Putting the windshield wipers in an upright position keeps them from freezing to the windshield. I don't recall people in the North utilizing this technique very often, but it seems popular around here - perhaps because it's more common in the D.C. area to have icy conditions.

Leaving your car in the street during a storm is not allowed in some communities, but it is allowed in Bowie. The trick is to dig your car out before the heavy mounds of snow turn to ice.

In urban areas like Boston's Dorchester community, some residents believe in an unwritten code that gives someone rights to a public parking spot on the street if that person cleared the snow from the spot. People will place folding chairs, garbage cans and other objects in parking spots to save the spot while they're away. It's not always legal to do this, and plenty of fights have occurred when a driver took a spot that someone else cleared.

Here is an example of "Wait Until the Plow Finishes" technique. There's no point in spending too much time clearing the section of the driveway closest to the road until the plows have made their final trip down your street. Where I lived in New York, people commonly refer to this section of the driveway as the apron. I've never heard anyone use that term in Maryland.

People in snowy climates are better prepared to protect their shrubs and bushes from heavy snow. Some homeowners keep the heavy snow from crushing plants by supporting them with snow fences or covering them with an A-shaped shrub structure (see pic here). I also found this picture of people in Japan making a tee-pee like structure out of bamboo.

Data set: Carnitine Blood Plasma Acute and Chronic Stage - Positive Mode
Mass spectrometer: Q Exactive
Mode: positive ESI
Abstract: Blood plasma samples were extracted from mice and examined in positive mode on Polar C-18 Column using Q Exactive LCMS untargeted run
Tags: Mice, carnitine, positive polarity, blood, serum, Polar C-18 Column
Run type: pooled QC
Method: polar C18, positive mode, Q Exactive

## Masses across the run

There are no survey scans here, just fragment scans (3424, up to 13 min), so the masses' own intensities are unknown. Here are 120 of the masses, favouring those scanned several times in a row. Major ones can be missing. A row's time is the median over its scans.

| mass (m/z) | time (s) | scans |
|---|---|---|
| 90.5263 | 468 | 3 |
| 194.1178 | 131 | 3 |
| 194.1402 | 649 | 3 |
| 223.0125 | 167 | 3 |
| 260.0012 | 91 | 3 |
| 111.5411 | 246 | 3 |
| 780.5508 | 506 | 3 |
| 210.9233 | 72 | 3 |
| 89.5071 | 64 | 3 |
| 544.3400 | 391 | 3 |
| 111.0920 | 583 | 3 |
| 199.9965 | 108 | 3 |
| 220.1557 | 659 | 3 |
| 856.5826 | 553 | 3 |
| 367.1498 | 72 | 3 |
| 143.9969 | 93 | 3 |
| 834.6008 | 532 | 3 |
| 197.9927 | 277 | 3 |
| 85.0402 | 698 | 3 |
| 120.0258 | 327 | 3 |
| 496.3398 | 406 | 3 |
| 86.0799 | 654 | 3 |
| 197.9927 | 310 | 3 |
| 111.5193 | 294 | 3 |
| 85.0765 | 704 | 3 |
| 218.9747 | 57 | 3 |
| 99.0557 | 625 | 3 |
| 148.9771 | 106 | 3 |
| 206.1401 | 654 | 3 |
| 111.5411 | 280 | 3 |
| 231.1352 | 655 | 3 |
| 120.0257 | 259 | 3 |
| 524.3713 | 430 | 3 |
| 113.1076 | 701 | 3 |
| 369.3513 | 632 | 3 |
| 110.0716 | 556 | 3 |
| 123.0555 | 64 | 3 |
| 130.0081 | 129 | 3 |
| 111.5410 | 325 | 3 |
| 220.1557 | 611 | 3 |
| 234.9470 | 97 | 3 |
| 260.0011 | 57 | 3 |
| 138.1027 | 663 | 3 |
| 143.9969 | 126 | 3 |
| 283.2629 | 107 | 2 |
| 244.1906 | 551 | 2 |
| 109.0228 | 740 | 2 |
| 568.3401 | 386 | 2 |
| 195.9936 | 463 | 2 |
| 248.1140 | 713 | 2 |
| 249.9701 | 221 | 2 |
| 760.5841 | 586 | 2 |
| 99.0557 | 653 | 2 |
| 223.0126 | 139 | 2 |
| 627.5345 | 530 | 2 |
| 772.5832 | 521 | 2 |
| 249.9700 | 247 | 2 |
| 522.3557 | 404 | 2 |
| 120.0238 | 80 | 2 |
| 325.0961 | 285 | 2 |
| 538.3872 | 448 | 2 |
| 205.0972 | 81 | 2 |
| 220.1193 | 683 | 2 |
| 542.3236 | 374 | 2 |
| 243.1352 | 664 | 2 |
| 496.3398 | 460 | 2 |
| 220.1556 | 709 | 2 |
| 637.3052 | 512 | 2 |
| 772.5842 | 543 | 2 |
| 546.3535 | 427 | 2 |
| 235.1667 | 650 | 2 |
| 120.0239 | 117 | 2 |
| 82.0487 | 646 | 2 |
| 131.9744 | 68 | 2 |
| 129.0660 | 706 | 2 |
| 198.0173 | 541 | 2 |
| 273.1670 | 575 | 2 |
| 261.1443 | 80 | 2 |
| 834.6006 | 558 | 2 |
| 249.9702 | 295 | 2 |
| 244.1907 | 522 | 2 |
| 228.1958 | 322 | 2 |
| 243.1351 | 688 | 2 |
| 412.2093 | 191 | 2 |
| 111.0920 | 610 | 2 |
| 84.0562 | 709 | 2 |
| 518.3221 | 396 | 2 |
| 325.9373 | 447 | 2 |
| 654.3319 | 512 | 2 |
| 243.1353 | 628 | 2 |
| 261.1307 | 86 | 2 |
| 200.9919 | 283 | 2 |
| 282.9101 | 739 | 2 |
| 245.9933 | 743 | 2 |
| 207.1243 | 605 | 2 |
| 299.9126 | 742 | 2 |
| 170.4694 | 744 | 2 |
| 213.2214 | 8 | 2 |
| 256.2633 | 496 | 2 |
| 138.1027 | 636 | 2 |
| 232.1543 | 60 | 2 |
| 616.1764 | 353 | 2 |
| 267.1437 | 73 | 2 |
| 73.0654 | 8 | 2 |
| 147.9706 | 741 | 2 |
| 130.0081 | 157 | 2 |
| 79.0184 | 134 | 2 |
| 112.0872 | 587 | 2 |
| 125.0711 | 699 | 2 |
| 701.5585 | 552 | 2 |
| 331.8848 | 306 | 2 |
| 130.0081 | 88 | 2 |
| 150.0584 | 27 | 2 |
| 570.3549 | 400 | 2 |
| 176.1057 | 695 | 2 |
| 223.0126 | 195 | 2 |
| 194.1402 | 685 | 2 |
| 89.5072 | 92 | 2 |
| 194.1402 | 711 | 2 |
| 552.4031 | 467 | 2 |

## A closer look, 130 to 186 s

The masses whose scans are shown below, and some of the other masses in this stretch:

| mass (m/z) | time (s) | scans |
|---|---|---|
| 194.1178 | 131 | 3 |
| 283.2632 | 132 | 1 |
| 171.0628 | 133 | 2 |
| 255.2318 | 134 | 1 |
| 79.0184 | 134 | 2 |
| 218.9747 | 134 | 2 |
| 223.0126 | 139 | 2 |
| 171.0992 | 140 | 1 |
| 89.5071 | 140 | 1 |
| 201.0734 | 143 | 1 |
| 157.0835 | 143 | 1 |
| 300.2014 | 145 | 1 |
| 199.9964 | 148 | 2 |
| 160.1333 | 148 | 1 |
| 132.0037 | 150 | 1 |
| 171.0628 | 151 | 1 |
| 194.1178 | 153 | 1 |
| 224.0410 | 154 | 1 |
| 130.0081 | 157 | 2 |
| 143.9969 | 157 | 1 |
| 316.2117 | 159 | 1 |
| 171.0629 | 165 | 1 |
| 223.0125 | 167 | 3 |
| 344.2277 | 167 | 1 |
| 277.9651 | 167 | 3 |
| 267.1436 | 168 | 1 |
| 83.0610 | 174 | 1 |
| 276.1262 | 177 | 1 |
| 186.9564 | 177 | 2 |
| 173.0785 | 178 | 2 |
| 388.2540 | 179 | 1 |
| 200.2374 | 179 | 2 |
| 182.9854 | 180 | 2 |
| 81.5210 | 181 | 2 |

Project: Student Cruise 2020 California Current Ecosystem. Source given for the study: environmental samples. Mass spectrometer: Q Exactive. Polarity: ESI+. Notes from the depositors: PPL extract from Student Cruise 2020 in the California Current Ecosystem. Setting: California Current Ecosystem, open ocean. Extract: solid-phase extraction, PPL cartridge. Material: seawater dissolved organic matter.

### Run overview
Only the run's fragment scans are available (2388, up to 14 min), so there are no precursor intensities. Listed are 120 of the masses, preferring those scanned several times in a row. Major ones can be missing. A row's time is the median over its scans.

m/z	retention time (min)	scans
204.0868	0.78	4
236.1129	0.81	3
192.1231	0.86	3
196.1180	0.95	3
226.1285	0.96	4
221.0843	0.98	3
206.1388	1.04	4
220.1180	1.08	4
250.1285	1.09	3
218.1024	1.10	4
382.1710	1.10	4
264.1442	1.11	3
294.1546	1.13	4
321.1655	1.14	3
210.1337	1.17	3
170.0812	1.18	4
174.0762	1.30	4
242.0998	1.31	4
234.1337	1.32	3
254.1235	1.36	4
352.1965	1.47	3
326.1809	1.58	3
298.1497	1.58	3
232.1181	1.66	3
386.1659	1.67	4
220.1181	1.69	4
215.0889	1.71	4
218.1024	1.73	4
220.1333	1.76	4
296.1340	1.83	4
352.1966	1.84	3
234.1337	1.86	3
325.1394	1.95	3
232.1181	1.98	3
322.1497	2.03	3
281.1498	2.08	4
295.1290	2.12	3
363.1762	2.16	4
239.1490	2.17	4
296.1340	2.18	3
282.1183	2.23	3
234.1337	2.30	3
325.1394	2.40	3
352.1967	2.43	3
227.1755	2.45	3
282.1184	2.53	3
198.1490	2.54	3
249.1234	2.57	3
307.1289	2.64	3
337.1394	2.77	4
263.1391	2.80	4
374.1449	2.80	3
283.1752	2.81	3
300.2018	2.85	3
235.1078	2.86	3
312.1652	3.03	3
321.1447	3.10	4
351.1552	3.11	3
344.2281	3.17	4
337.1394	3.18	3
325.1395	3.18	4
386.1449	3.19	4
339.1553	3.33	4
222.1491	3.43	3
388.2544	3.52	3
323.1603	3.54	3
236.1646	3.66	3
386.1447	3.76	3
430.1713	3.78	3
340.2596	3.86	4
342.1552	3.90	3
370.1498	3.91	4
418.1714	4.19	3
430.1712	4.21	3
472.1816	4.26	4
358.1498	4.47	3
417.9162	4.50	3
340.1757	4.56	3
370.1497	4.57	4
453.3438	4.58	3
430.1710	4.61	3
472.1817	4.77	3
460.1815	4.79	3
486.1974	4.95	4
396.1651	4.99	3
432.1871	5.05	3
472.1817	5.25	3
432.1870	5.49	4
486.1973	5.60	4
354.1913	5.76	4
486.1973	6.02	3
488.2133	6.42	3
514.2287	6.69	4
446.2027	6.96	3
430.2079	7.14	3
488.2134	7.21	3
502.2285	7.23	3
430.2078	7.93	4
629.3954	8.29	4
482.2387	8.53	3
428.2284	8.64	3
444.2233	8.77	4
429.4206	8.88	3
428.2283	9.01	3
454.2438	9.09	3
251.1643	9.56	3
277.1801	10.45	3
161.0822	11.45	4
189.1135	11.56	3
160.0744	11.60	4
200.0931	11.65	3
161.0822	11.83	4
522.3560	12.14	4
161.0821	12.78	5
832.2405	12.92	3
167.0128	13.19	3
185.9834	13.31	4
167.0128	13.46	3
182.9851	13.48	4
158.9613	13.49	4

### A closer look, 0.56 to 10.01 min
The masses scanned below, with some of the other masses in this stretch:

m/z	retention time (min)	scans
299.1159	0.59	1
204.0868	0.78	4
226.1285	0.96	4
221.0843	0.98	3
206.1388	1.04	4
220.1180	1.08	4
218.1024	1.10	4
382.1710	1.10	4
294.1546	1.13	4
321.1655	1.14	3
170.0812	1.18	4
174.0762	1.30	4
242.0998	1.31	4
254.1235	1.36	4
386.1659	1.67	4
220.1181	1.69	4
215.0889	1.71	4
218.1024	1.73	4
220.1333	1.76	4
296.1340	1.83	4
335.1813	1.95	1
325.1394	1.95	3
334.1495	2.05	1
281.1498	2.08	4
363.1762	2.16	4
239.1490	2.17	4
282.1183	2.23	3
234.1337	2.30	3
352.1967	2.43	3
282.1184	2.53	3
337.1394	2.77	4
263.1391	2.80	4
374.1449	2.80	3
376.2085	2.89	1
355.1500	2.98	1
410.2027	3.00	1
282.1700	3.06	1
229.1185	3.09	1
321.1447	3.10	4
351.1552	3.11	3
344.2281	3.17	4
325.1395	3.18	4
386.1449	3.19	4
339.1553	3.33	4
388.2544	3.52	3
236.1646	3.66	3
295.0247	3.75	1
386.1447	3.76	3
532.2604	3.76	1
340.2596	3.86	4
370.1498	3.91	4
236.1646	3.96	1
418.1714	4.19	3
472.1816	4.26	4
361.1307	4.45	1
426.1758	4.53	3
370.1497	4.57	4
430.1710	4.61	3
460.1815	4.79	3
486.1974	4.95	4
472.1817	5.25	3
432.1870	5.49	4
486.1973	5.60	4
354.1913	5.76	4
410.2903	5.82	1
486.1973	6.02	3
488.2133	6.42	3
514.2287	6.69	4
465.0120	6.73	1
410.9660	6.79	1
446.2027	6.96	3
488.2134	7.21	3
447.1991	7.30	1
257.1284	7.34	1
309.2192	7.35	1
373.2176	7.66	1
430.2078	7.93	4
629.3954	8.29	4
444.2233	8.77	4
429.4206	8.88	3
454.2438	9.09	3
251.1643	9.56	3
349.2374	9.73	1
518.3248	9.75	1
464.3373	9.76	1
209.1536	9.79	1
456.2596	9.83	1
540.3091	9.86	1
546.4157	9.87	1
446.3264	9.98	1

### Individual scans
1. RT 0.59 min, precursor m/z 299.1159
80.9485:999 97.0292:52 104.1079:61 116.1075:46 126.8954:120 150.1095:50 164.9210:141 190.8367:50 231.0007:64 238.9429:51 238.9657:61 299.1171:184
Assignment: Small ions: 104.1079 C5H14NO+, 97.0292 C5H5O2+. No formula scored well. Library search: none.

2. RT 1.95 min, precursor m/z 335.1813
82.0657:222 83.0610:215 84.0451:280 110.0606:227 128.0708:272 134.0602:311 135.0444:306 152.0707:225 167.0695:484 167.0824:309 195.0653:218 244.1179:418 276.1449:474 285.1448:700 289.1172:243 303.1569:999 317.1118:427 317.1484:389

If you have kids, you have to get them their own equipment. Otherwise they'll be fighting you for your shovel.

A broom may be more effective than a snow brush when the snow is piled high.

I sometimes see people in Bowie ride by on ATVs while I'm shoveling. In New Hampshire, I would sometimes see people on snowmobiles riding on the snow covered streets.


  1. Great pics, and a very unique take on a "Blizzard 2009" blog post. :)

  2. Finally, a useful post about this past weekend's snow! We used many of the techniques, but not the park near the street one or the shovel while it's still snowing one. We finally got out after 4 hours of work.

    Today we'll be applying the wait-til-the afternoon-when-the-snow-is-softer technique to dig our way IN to the foamcore fantasy. Good times.

  3. Thanks MorningLight. Hope the post came in handy. Do your little ones have shovels?

    Cyndy, I should have thought about the wait-til-the afternoon-when-the-snow-is-softer technique. Maybe I would have thought of it if I had given myself another day to edit the post.

    I do have an update on the "Wait Until It's Over" technique. When the couple featured above that practiced that technique came out to shovel on Sunday, they were giggling like a couple of teenagers. So whatever they did in their house during the storm must have been some great therapy. I may have to update my post to inform readers of the benefits of that technique.

  4. I usually am out after a snow storm digging out but I have a sore toe as the result of ramming into a chair, separating the toes, OUCH!! I am looking for a couple of kids who know what they are doing to shovel my driveay. It is not a long driveway and it is attached to a townhouse. Got any tips?

    Highridge Park
    Bowie, MD

    Our streets are driveable.

  5. Ouch is right! Hope your toe feels better soon. I don't see a lot of kids out looking for shoveling work, although I did see a couple on my street today. Other than searching the Internet or talking to your neighbors, I'm not sure how you might find someone. City Hall deals with a lot of snow removal contractors, and they might be able to put you in touch with someone.